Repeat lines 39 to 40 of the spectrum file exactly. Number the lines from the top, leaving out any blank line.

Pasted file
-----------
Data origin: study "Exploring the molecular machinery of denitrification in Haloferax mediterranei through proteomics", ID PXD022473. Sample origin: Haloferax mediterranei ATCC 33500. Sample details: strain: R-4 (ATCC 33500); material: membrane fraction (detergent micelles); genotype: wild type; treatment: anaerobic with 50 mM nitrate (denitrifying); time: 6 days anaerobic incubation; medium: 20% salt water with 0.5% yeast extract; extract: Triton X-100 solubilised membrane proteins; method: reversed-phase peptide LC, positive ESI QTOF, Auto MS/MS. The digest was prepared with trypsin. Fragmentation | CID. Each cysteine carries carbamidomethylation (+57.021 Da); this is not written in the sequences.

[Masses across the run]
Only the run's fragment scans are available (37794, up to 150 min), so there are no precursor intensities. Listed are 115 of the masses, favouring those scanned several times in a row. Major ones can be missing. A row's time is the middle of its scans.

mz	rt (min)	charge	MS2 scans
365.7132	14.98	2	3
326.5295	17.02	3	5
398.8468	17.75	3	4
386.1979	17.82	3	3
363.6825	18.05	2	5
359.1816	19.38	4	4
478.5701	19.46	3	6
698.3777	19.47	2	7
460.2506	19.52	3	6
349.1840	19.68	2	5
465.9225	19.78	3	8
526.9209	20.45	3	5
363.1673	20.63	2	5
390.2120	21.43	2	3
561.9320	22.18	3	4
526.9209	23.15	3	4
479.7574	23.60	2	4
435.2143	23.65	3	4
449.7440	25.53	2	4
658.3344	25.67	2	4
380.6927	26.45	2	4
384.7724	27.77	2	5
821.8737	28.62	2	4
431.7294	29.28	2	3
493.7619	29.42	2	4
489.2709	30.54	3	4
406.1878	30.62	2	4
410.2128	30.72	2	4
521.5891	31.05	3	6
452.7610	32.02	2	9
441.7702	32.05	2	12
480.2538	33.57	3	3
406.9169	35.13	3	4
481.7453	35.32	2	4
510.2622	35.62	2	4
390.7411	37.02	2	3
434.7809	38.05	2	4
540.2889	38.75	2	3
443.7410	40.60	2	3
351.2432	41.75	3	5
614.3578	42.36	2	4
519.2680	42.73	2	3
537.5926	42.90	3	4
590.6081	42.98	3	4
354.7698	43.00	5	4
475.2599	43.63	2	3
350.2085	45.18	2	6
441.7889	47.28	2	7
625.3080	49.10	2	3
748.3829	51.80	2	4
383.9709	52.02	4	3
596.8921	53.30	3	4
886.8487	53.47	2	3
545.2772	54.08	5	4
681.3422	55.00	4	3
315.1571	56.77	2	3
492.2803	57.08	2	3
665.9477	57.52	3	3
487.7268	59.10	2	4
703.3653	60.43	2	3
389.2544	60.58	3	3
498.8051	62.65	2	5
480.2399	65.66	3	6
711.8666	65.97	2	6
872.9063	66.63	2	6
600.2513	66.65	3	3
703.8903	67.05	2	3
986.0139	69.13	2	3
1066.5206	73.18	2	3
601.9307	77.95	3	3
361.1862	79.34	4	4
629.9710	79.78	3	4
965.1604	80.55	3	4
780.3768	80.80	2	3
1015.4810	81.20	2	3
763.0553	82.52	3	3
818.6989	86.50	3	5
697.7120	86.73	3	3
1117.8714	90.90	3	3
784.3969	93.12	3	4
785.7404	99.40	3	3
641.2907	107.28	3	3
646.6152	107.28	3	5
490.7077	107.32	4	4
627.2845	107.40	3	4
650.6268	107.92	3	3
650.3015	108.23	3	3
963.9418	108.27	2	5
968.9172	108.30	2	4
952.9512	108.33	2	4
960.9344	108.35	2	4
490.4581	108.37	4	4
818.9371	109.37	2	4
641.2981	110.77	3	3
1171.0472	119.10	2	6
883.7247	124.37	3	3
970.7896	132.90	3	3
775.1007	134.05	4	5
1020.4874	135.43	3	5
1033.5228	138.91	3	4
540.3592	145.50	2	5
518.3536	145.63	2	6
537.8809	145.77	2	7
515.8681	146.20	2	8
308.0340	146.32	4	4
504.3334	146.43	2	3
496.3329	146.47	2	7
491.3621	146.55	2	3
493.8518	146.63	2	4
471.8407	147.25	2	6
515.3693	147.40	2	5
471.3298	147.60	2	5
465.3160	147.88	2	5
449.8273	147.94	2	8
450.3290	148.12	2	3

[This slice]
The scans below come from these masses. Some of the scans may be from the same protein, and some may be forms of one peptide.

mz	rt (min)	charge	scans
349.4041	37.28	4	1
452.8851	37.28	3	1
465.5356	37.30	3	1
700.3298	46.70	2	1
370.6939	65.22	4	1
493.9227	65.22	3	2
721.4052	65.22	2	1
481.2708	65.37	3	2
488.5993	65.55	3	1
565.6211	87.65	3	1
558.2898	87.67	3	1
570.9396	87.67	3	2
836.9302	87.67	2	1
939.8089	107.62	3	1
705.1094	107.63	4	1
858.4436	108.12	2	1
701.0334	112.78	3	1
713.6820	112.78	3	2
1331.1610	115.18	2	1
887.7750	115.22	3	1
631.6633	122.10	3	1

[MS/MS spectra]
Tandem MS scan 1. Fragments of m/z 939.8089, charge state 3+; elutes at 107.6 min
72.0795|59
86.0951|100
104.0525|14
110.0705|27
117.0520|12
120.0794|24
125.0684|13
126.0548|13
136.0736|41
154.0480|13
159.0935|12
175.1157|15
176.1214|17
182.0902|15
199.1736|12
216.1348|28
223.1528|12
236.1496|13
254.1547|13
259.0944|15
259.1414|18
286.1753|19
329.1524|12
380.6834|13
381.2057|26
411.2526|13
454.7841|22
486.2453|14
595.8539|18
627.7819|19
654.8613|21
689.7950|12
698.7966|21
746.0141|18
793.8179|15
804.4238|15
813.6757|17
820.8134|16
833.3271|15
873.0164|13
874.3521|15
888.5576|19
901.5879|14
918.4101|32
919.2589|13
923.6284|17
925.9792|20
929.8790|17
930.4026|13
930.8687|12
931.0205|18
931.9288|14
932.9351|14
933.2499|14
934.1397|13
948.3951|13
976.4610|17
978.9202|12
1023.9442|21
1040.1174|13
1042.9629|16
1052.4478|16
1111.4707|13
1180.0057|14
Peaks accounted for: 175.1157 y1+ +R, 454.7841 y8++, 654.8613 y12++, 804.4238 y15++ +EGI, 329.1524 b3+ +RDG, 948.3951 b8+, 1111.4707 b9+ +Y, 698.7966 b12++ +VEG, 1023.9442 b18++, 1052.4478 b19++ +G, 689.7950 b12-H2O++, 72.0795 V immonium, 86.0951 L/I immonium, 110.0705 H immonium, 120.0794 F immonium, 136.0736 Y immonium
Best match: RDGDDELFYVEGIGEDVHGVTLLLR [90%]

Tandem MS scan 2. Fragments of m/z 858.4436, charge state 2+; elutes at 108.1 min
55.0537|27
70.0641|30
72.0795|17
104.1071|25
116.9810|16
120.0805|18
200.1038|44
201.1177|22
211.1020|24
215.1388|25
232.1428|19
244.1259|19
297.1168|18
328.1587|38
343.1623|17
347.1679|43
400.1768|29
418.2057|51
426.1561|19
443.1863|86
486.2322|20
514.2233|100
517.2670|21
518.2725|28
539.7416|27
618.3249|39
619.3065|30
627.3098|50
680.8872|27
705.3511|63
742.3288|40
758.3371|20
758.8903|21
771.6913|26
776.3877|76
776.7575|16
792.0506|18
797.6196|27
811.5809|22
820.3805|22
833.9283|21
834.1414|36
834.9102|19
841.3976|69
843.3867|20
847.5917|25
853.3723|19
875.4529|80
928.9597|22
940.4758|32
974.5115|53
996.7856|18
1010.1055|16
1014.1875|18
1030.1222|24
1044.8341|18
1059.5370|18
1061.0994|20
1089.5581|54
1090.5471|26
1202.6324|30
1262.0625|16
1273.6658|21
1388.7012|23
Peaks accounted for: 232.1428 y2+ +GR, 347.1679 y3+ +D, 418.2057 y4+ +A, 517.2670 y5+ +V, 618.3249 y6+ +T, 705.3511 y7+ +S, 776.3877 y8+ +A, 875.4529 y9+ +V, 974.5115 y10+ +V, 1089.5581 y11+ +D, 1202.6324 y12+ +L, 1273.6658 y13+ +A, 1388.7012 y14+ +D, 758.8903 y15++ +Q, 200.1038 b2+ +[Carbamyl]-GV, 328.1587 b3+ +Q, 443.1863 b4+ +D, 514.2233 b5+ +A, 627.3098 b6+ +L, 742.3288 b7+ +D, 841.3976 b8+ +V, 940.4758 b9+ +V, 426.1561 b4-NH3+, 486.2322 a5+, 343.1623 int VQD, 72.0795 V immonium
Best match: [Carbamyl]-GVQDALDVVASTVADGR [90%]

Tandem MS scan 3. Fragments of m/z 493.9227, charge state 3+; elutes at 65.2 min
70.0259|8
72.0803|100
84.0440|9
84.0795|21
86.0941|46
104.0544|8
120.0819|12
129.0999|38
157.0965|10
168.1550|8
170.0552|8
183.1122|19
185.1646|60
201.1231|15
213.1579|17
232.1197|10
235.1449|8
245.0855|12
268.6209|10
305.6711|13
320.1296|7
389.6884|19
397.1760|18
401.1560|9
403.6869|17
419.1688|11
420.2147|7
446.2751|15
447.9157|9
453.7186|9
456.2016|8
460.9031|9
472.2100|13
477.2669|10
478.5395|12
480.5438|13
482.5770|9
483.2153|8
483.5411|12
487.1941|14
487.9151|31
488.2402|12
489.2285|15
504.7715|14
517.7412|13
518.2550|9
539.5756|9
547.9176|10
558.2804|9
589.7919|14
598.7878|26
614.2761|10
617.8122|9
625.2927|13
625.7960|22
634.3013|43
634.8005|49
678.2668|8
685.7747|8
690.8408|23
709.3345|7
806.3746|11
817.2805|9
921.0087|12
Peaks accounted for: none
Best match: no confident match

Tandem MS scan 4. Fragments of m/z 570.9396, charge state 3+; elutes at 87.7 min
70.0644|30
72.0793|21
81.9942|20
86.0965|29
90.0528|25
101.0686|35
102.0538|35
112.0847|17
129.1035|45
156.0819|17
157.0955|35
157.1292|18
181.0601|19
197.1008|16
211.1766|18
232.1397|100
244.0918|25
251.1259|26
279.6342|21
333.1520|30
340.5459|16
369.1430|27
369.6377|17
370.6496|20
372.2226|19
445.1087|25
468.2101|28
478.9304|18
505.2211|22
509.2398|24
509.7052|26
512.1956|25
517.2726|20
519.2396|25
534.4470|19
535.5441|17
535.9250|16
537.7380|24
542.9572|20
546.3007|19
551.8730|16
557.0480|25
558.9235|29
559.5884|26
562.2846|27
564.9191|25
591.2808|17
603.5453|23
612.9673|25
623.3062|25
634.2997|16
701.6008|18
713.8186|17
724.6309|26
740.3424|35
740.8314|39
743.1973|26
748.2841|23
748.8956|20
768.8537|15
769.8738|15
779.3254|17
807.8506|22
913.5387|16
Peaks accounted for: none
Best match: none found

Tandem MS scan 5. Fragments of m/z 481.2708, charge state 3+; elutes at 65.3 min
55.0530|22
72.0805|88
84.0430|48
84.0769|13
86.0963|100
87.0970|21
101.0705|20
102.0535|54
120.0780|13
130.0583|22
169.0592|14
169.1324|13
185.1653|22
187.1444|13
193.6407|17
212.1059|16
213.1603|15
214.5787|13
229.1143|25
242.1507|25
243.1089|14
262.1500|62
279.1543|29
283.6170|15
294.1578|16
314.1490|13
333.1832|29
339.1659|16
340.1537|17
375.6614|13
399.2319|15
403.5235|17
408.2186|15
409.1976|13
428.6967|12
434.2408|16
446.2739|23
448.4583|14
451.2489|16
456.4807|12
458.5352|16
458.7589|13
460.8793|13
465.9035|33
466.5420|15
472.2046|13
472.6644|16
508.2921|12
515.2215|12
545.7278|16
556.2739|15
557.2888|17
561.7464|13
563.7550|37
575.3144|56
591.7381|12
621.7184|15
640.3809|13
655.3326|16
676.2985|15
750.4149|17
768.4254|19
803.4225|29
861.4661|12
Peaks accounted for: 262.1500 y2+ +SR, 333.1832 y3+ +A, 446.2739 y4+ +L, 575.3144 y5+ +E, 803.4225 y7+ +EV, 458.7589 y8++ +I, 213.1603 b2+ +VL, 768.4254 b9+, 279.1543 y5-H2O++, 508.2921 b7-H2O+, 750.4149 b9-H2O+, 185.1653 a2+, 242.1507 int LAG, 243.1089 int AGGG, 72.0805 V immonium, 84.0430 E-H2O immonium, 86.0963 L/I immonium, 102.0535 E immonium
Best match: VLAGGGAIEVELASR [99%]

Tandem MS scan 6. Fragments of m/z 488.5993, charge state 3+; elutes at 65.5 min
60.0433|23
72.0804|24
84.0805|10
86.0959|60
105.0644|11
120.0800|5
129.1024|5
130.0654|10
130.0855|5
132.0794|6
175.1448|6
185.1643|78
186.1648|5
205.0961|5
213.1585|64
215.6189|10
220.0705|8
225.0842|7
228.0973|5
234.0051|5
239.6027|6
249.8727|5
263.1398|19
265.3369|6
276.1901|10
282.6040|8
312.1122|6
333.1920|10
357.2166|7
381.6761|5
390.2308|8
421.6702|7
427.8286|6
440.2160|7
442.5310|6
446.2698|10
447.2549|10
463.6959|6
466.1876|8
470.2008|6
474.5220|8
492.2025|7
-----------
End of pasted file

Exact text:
510.2622	35.62	2	4
390.7411	37.02	2	3